The World Series of Poker Circuit has a very tight schedule this year, and it seems that they have things to do and places to go in a very short time. One of the stops for this organization was Harrah’s Atlantic City, where Ryan Eriquezzo managed to win in the $1,700 Main Event, topping the field of 357 and winning the main prize of $124,397. This is his second ring in a Circuit Main Even in Atlantic City, as he had won his first one in 2012 when he had topped the field of 635 and won $191,194. All things considered, this is Eriquezzo’s fourth ring as he has amassed a total of $1.5 million in live tournament cashes.
The Final Table
The final table was exciting as players also competed for an additional prize, which was a seat at $1 million Global Casino Championship. Therefore, apart from winning the prize money, Eriquezzo will have an opportunity to play in this prestigious tournament as well.
Some of the players that are worth mentioning who made it to the top 36 and not the final table include Aaron Mermelstein, Joseph Liberta, Roman Valerstein, Matt Brady, and Anthony Maio. 357 entrants managed to surpass the guaranteed prize pool, which was $400,000, and created a total pool of $540,000.
The last part of the game saw nine players return to the table. The first one to go out was Daniel Park from Bayside, New York, who managed to win a total of $11,683. He was followed by Renata Colache from Clayton, New Jersey, for $14,646. Not long after that, Ross Gottlieb was out of the game in seventh place, winning $18,605.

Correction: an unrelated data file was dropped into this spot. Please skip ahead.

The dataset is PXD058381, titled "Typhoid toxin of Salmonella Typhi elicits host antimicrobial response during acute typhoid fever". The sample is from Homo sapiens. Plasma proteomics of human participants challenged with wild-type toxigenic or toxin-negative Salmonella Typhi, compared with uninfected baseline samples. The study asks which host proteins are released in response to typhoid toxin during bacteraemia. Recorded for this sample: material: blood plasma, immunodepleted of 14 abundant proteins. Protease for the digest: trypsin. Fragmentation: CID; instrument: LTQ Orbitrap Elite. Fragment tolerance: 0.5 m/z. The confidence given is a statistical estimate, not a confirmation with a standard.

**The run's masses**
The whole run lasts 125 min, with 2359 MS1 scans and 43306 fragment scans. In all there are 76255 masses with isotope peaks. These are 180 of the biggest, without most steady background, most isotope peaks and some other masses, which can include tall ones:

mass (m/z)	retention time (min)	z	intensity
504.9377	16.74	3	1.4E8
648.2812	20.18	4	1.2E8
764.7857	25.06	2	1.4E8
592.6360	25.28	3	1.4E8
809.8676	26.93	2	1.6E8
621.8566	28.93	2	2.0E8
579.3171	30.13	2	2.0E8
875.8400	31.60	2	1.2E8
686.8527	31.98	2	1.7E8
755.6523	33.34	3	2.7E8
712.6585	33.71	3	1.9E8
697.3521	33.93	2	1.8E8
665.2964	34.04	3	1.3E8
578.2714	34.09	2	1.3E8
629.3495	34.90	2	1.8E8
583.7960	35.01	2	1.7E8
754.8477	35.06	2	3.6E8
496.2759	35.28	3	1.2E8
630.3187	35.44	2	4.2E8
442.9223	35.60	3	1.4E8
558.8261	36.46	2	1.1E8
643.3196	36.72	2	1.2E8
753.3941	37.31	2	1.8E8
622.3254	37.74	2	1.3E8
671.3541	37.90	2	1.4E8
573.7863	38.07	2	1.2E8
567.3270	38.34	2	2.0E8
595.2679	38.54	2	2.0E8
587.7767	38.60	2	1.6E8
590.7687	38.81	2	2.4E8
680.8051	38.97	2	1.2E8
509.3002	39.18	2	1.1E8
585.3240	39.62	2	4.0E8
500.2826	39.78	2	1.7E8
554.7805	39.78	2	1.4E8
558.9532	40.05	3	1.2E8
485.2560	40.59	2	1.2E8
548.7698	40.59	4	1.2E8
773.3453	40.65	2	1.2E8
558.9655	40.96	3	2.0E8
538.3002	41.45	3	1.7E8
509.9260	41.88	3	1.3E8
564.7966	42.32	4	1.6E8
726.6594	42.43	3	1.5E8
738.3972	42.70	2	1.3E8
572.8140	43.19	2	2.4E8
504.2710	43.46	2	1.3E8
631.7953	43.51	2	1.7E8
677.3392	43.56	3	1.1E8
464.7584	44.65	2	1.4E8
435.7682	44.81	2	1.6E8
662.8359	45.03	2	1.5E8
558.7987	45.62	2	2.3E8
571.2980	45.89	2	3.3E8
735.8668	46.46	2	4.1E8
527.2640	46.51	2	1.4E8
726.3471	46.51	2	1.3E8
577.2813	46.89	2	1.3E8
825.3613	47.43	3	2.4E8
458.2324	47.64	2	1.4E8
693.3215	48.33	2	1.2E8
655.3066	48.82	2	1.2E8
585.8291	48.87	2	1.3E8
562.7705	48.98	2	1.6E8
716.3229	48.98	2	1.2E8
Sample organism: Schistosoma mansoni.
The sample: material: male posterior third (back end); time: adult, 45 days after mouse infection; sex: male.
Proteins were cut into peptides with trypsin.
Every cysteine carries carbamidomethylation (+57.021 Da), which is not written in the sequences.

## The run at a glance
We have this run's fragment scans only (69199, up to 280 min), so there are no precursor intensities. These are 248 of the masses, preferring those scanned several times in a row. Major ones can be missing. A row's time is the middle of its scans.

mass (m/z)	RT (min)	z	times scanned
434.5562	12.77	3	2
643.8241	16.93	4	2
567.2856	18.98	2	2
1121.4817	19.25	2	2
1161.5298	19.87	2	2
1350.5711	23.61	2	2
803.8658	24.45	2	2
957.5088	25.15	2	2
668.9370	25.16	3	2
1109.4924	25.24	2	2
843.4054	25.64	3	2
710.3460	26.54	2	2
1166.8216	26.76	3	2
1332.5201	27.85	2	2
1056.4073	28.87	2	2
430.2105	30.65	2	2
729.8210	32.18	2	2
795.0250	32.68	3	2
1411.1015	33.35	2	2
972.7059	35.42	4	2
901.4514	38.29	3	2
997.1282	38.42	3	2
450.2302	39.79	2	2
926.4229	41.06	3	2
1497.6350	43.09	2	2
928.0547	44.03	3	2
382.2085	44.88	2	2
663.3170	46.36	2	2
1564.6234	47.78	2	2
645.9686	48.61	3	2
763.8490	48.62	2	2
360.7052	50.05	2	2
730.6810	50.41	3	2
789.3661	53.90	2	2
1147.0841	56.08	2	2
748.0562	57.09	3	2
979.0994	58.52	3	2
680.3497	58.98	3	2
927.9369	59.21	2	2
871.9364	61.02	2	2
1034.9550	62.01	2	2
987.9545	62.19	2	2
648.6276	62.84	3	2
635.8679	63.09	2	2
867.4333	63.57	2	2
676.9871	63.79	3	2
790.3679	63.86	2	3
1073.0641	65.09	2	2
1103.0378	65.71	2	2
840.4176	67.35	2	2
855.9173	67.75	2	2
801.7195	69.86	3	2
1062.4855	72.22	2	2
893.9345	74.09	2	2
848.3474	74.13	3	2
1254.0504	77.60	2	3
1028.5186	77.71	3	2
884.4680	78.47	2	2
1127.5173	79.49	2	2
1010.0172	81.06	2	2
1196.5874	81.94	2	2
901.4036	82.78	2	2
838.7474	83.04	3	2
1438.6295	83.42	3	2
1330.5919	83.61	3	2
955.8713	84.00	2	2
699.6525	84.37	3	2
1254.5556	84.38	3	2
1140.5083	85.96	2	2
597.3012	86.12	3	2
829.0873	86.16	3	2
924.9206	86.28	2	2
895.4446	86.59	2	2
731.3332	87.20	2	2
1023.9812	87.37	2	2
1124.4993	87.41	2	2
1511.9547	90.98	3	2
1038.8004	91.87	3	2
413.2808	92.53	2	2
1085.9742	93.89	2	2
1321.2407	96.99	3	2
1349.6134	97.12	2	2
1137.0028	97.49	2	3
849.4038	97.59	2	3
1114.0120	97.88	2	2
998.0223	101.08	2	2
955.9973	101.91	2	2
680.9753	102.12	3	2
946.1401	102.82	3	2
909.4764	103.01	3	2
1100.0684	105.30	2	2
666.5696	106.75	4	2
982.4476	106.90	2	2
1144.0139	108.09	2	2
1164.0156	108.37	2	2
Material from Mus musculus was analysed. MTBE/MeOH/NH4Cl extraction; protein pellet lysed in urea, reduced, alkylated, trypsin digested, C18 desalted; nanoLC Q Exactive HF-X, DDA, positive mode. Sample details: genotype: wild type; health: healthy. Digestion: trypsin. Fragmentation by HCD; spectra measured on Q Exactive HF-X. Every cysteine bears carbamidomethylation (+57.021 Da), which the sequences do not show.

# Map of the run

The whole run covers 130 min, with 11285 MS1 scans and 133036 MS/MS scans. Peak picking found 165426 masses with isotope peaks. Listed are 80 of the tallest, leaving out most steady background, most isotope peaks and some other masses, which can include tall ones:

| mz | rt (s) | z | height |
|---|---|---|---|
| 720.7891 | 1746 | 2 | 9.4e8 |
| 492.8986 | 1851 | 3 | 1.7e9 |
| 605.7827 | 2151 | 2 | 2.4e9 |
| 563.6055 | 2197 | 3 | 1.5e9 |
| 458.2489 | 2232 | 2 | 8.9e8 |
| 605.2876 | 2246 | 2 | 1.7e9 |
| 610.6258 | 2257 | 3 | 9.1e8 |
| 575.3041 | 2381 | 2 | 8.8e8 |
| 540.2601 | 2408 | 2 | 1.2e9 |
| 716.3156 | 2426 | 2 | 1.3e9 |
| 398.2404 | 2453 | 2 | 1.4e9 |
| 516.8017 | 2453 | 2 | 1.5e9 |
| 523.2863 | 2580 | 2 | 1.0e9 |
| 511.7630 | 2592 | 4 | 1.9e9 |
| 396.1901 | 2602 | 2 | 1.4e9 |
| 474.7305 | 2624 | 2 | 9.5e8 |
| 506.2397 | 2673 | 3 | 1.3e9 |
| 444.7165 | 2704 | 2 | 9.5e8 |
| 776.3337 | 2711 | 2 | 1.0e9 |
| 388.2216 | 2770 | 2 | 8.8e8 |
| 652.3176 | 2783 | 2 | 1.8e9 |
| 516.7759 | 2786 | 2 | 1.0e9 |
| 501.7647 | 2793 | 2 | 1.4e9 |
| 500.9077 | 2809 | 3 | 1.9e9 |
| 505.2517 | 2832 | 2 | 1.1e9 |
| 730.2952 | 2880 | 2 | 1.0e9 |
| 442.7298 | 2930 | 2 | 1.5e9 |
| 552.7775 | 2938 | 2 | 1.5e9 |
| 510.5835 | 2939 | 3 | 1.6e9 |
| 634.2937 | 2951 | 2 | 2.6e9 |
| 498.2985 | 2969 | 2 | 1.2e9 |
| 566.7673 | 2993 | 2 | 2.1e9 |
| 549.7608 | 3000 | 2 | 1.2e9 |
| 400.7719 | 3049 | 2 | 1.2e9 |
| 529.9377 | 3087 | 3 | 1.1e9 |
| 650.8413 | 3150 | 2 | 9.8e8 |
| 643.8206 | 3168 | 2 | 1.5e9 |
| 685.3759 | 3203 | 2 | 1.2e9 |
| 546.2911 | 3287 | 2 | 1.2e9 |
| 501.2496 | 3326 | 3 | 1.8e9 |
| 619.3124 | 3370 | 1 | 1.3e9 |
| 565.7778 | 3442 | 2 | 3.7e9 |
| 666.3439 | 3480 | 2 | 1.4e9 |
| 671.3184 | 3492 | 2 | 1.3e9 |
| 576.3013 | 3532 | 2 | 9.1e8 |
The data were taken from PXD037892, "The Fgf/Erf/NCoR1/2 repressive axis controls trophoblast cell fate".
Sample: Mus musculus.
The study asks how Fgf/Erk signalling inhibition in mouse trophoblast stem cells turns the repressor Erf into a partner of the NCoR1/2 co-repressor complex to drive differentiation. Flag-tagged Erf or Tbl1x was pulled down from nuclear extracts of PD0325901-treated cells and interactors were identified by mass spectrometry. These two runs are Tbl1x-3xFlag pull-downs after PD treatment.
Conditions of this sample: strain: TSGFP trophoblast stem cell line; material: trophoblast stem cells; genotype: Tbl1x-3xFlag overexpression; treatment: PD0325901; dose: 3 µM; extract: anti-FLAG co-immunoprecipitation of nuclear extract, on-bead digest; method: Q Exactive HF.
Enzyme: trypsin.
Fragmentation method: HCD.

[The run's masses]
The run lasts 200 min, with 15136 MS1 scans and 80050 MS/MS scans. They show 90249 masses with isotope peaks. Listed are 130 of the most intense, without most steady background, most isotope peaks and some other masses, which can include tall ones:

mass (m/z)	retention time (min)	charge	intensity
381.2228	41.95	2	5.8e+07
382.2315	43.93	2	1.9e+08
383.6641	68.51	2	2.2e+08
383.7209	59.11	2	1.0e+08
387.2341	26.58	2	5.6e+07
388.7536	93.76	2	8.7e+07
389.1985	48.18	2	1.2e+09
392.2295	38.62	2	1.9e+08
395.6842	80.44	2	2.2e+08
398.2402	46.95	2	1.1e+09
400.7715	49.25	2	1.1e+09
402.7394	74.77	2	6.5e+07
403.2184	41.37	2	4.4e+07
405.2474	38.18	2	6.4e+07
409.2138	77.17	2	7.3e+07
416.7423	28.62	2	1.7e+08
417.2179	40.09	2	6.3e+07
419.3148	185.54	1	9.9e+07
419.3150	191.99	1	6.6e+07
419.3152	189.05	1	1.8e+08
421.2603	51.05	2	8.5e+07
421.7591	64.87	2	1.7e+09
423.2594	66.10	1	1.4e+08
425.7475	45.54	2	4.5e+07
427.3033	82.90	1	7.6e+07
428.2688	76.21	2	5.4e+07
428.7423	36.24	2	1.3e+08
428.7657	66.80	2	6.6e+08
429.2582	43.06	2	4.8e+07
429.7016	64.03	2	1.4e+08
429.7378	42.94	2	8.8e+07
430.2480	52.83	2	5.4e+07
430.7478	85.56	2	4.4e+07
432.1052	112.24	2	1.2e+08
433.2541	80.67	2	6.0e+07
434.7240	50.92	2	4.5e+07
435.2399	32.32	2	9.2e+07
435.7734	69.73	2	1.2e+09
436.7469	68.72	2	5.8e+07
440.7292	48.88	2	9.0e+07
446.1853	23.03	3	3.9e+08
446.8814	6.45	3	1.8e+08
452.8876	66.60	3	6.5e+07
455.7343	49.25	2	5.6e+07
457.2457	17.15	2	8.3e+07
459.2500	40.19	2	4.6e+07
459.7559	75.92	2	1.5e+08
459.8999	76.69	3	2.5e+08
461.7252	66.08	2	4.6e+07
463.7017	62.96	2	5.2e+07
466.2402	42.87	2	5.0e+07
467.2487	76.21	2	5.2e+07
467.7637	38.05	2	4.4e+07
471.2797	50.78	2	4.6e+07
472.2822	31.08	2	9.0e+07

The sixth place was occupied by John Forlenza from Staten Island, New York, as he managed to win $23,976. He was followed to the rail by Ryan McKnight from Harrisburg, Pennsylvania in fifth place for $31,348. The next player to go out of the game was Richard Hanheide from Clintondale, New York, who managed to win $41,613. Kurt Lichtman ended up third for $56,103, leaving Denis Gnidash and Ryan Eriquezzo in the heads up play.
Ryan had a lot of experience that resulted in him being a chip leader at the start of the final day. However, he lost a lot of chips, slipping into the middle when he entered the final table. That was not a problem for him, as he used his skills and a little bit of luck to make it to the heads-up play where he faced Denis Gnidash. At that point, Eriquezzo had a 4-1 chip lead, and everyone was pretty sure that he was going to win. It did not take him long to put Gnidash out of the game and have him settle for the second place and the prize of $76,904.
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